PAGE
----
Monday, January 12, 2009

Frugal Generations

The amount of woodturning tools available today is astounding. I know that my grandfather would have been amazed to see the amount paid for some of the gouges, "rigs", scrapers, and most of all lathes. He turned with a couple of spindle gouges, a few scrapers and a parting tool. Many he made from old files or other hunks of steel. He was a little boy during the "Great Depression" and served in the pacific during WWII. While I was growing up, I saw him rebuild his lawn mower and garden tiller motors many times because, "It still has some good life in it" In my opinion he could build anything. He grew up on a farm, was an engineer in the army, a very skilled carpenter and started his own construction business. He lived a simple retired life doing what he loved, working with wood and golfing. He made many of his own putters and other clubs as well. I turn on the lathe he made from a clothing press and washing machine. (Frugal Generation #1)

I was raised to value what you have and get the most out of it. Also, I was taught that if you can make it yourself, do it. My dad showed me this while growing up as well and he still shows me this by making many of his own turning tools as well as a mini lathe. See more on his website. (Frugal generation #2) When we both first started getting into turning in late '06 he saw an article about the "Oland Tool" on Darrell Feltmate's Around the Woods website and made one. Mr. Feltmate also wrote this article on the advantages of making one.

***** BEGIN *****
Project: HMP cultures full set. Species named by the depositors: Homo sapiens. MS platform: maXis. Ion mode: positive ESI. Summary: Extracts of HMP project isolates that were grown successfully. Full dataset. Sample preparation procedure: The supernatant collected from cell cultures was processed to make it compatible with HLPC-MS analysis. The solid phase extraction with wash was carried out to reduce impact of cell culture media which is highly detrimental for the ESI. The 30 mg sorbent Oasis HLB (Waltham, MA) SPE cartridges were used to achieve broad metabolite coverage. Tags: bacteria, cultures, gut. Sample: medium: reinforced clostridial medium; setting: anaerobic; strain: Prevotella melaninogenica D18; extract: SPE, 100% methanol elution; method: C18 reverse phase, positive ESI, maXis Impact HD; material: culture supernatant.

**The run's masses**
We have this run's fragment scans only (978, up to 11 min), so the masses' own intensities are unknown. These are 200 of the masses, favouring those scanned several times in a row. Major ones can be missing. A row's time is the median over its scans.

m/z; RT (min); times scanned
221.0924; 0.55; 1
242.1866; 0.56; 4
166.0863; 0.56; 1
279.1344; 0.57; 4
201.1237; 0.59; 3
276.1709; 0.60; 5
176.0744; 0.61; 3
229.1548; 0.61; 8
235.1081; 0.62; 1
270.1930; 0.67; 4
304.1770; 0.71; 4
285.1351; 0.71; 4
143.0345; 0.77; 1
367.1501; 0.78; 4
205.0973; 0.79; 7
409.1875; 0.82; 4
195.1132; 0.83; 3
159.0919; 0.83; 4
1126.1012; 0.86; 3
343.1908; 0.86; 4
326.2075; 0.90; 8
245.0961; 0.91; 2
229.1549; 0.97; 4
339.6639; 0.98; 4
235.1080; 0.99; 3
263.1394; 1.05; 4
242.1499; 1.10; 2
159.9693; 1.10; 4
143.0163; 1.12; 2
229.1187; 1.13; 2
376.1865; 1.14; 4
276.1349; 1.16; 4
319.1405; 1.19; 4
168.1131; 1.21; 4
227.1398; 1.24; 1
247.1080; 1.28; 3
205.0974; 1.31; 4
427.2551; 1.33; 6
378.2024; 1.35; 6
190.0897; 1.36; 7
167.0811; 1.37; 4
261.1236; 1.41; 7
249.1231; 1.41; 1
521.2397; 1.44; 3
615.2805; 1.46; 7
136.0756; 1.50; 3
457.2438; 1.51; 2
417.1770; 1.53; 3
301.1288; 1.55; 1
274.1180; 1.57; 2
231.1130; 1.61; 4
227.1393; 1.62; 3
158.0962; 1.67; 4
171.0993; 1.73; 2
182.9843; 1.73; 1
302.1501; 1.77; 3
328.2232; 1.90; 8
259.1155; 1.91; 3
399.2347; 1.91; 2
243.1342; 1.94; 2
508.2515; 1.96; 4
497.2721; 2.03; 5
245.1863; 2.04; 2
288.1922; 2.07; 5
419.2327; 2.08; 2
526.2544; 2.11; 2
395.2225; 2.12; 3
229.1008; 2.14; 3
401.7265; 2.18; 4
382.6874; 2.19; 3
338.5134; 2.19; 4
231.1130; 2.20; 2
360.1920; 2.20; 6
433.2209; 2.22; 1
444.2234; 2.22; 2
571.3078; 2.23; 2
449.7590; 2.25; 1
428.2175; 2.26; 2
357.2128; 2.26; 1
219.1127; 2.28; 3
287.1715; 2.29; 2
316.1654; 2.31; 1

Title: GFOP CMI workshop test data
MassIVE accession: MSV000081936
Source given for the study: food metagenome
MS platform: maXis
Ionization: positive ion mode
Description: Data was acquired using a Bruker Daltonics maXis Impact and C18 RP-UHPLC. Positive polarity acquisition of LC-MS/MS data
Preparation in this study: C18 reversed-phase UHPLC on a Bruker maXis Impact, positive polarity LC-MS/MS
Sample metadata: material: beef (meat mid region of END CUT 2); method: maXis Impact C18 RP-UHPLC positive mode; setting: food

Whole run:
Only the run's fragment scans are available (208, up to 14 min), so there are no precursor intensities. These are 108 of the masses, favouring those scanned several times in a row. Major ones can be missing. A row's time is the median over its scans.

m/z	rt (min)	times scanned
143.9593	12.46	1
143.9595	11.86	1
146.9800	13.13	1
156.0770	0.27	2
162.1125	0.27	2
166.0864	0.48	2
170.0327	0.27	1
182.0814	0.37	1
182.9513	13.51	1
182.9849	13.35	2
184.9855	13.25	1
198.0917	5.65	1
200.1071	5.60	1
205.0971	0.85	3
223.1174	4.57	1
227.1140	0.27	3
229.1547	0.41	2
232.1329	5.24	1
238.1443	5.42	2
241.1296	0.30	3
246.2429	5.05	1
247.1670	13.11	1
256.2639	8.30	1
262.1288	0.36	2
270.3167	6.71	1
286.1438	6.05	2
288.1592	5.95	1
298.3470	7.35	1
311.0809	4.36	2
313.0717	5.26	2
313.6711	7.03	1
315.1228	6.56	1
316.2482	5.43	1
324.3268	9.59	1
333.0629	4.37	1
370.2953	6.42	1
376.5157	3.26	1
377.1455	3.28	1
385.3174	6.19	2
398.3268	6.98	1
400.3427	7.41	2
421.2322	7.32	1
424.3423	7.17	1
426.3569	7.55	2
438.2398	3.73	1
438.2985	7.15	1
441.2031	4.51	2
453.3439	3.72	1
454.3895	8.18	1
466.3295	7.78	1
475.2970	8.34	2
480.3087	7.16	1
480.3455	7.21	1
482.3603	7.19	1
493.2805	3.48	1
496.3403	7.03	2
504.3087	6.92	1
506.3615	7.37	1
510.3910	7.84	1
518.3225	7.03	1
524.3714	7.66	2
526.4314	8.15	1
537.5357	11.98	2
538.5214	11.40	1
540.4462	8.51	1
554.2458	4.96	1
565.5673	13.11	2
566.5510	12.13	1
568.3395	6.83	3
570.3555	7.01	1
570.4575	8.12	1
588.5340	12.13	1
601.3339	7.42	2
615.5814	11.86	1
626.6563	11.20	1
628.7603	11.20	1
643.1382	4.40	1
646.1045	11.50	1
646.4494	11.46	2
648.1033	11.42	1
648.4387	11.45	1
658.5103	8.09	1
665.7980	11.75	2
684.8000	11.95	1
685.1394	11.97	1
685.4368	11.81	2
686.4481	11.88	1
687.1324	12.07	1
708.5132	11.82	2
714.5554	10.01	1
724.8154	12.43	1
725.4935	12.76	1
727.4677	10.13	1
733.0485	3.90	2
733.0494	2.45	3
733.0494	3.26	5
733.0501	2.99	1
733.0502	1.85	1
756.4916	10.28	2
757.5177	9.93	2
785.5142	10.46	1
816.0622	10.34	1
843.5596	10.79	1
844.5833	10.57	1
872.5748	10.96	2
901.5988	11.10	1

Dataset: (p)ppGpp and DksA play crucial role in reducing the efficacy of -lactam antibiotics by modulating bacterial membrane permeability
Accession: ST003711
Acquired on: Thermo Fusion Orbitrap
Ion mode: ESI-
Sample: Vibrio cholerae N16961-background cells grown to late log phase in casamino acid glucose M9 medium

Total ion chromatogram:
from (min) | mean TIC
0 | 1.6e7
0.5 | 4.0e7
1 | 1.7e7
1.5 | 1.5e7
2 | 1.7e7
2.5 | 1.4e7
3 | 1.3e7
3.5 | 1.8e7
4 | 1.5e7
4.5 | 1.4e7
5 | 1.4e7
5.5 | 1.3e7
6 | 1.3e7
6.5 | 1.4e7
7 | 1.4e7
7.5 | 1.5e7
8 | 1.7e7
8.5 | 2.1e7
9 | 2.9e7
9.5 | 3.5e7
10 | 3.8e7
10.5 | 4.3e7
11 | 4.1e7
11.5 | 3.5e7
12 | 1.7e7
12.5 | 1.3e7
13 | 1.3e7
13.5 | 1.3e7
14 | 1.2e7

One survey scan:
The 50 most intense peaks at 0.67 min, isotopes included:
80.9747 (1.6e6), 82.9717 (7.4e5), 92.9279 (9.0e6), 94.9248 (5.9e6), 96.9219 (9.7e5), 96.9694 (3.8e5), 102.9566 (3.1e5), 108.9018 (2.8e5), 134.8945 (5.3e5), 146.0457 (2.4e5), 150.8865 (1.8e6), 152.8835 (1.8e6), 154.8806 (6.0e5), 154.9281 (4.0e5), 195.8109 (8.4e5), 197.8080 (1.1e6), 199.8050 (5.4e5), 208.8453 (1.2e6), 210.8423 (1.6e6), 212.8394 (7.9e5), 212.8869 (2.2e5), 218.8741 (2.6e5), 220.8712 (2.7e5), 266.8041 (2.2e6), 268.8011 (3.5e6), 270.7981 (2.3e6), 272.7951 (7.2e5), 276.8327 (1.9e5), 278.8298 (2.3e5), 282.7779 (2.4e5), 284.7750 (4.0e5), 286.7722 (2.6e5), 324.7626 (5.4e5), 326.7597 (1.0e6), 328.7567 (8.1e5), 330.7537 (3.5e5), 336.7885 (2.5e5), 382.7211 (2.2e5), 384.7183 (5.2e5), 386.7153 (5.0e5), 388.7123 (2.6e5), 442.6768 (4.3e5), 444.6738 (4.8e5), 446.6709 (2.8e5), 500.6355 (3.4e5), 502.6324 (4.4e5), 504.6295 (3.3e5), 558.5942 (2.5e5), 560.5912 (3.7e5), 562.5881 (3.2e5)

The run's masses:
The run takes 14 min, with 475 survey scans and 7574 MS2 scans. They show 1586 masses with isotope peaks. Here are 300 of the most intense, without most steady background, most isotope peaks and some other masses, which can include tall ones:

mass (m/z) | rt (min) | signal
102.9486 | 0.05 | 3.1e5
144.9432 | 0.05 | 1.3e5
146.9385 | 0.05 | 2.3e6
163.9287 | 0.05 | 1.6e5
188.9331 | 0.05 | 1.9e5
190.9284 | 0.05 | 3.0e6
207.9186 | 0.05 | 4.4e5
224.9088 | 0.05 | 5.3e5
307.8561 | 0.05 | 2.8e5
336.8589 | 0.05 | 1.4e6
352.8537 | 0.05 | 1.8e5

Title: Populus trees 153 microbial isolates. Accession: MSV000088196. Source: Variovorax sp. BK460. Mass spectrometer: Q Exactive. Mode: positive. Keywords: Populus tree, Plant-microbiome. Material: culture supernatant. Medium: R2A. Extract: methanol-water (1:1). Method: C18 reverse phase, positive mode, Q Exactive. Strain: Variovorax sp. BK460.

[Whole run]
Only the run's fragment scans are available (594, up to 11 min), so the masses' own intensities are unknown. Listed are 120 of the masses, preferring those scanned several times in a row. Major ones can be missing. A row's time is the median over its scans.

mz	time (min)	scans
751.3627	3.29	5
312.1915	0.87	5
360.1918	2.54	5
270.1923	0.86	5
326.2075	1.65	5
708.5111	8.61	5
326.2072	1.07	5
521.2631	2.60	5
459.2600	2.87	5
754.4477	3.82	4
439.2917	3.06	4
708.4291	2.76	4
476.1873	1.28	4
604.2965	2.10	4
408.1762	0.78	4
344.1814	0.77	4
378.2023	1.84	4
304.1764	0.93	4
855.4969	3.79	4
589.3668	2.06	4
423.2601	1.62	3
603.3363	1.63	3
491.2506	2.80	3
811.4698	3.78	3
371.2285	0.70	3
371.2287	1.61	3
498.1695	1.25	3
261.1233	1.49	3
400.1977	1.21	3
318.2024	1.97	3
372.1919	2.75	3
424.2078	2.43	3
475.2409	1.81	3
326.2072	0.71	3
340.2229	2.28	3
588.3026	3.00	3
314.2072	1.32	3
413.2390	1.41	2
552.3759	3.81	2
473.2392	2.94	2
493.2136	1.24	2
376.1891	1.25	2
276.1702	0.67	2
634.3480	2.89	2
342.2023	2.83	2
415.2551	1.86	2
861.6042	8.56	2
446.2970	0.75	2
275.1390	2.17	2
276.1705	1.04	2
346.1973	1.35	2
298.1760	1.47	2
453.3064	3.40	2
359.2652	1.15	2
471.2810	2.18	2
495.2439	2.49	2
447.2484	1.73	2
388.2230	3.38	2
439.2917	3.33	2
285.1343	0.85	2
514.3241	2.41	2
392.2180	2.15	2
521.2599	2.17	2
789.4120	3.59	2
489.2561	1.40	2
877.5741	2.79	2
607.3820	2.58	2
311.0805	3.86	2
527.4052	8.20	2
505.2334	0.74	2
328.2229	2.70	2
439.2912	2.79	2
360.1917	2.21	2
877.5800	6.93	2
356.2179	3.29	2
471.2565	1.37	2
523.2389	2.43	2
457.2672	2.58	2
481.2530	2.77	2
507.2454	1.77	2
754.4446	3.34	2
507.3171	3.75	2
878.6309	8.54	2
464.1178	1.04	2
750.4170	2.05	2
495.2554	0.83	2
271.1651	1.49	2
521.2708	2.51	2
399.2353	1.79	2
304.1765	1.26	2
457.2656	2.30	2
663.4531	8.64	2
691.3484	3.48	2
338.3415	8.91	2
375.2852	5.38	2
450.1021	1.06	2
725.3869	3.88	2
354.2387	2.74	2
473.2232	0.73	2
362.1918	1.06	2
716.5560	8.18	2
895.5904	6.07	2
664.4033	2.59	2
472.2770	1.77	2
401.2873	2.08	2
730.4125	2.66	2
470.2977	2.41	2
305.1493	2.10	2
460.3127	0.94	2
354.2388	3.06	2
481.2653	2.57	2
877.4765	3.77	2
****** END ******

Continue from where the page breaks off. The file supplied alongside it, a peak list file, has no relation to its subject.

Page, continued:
I tried his and we made my first one together while I was visiting. To this day, the Oland tool is my go to tool on the lathe. I have tried bowl gouges, scrapers, spindle gouges and all the other stuff out there, but the Oland tool can do anything these do as well. In fact, most of the hollowing tools out there are based on the Oland tool's as far as the cutting tip goes. A 1/4" or 3/16" HSS bit is all Knud Oland used on most of his pieces. These include massive bowls. His wife, Lissi, still does the same today. To learn more about Knud and Lissi Oland and their work, please go to the Oland Craft Website.

My favorite aspect of the Oland tool is that you can make one for less than $10. (Frugal Generation #3)

No comments:

Post a Comment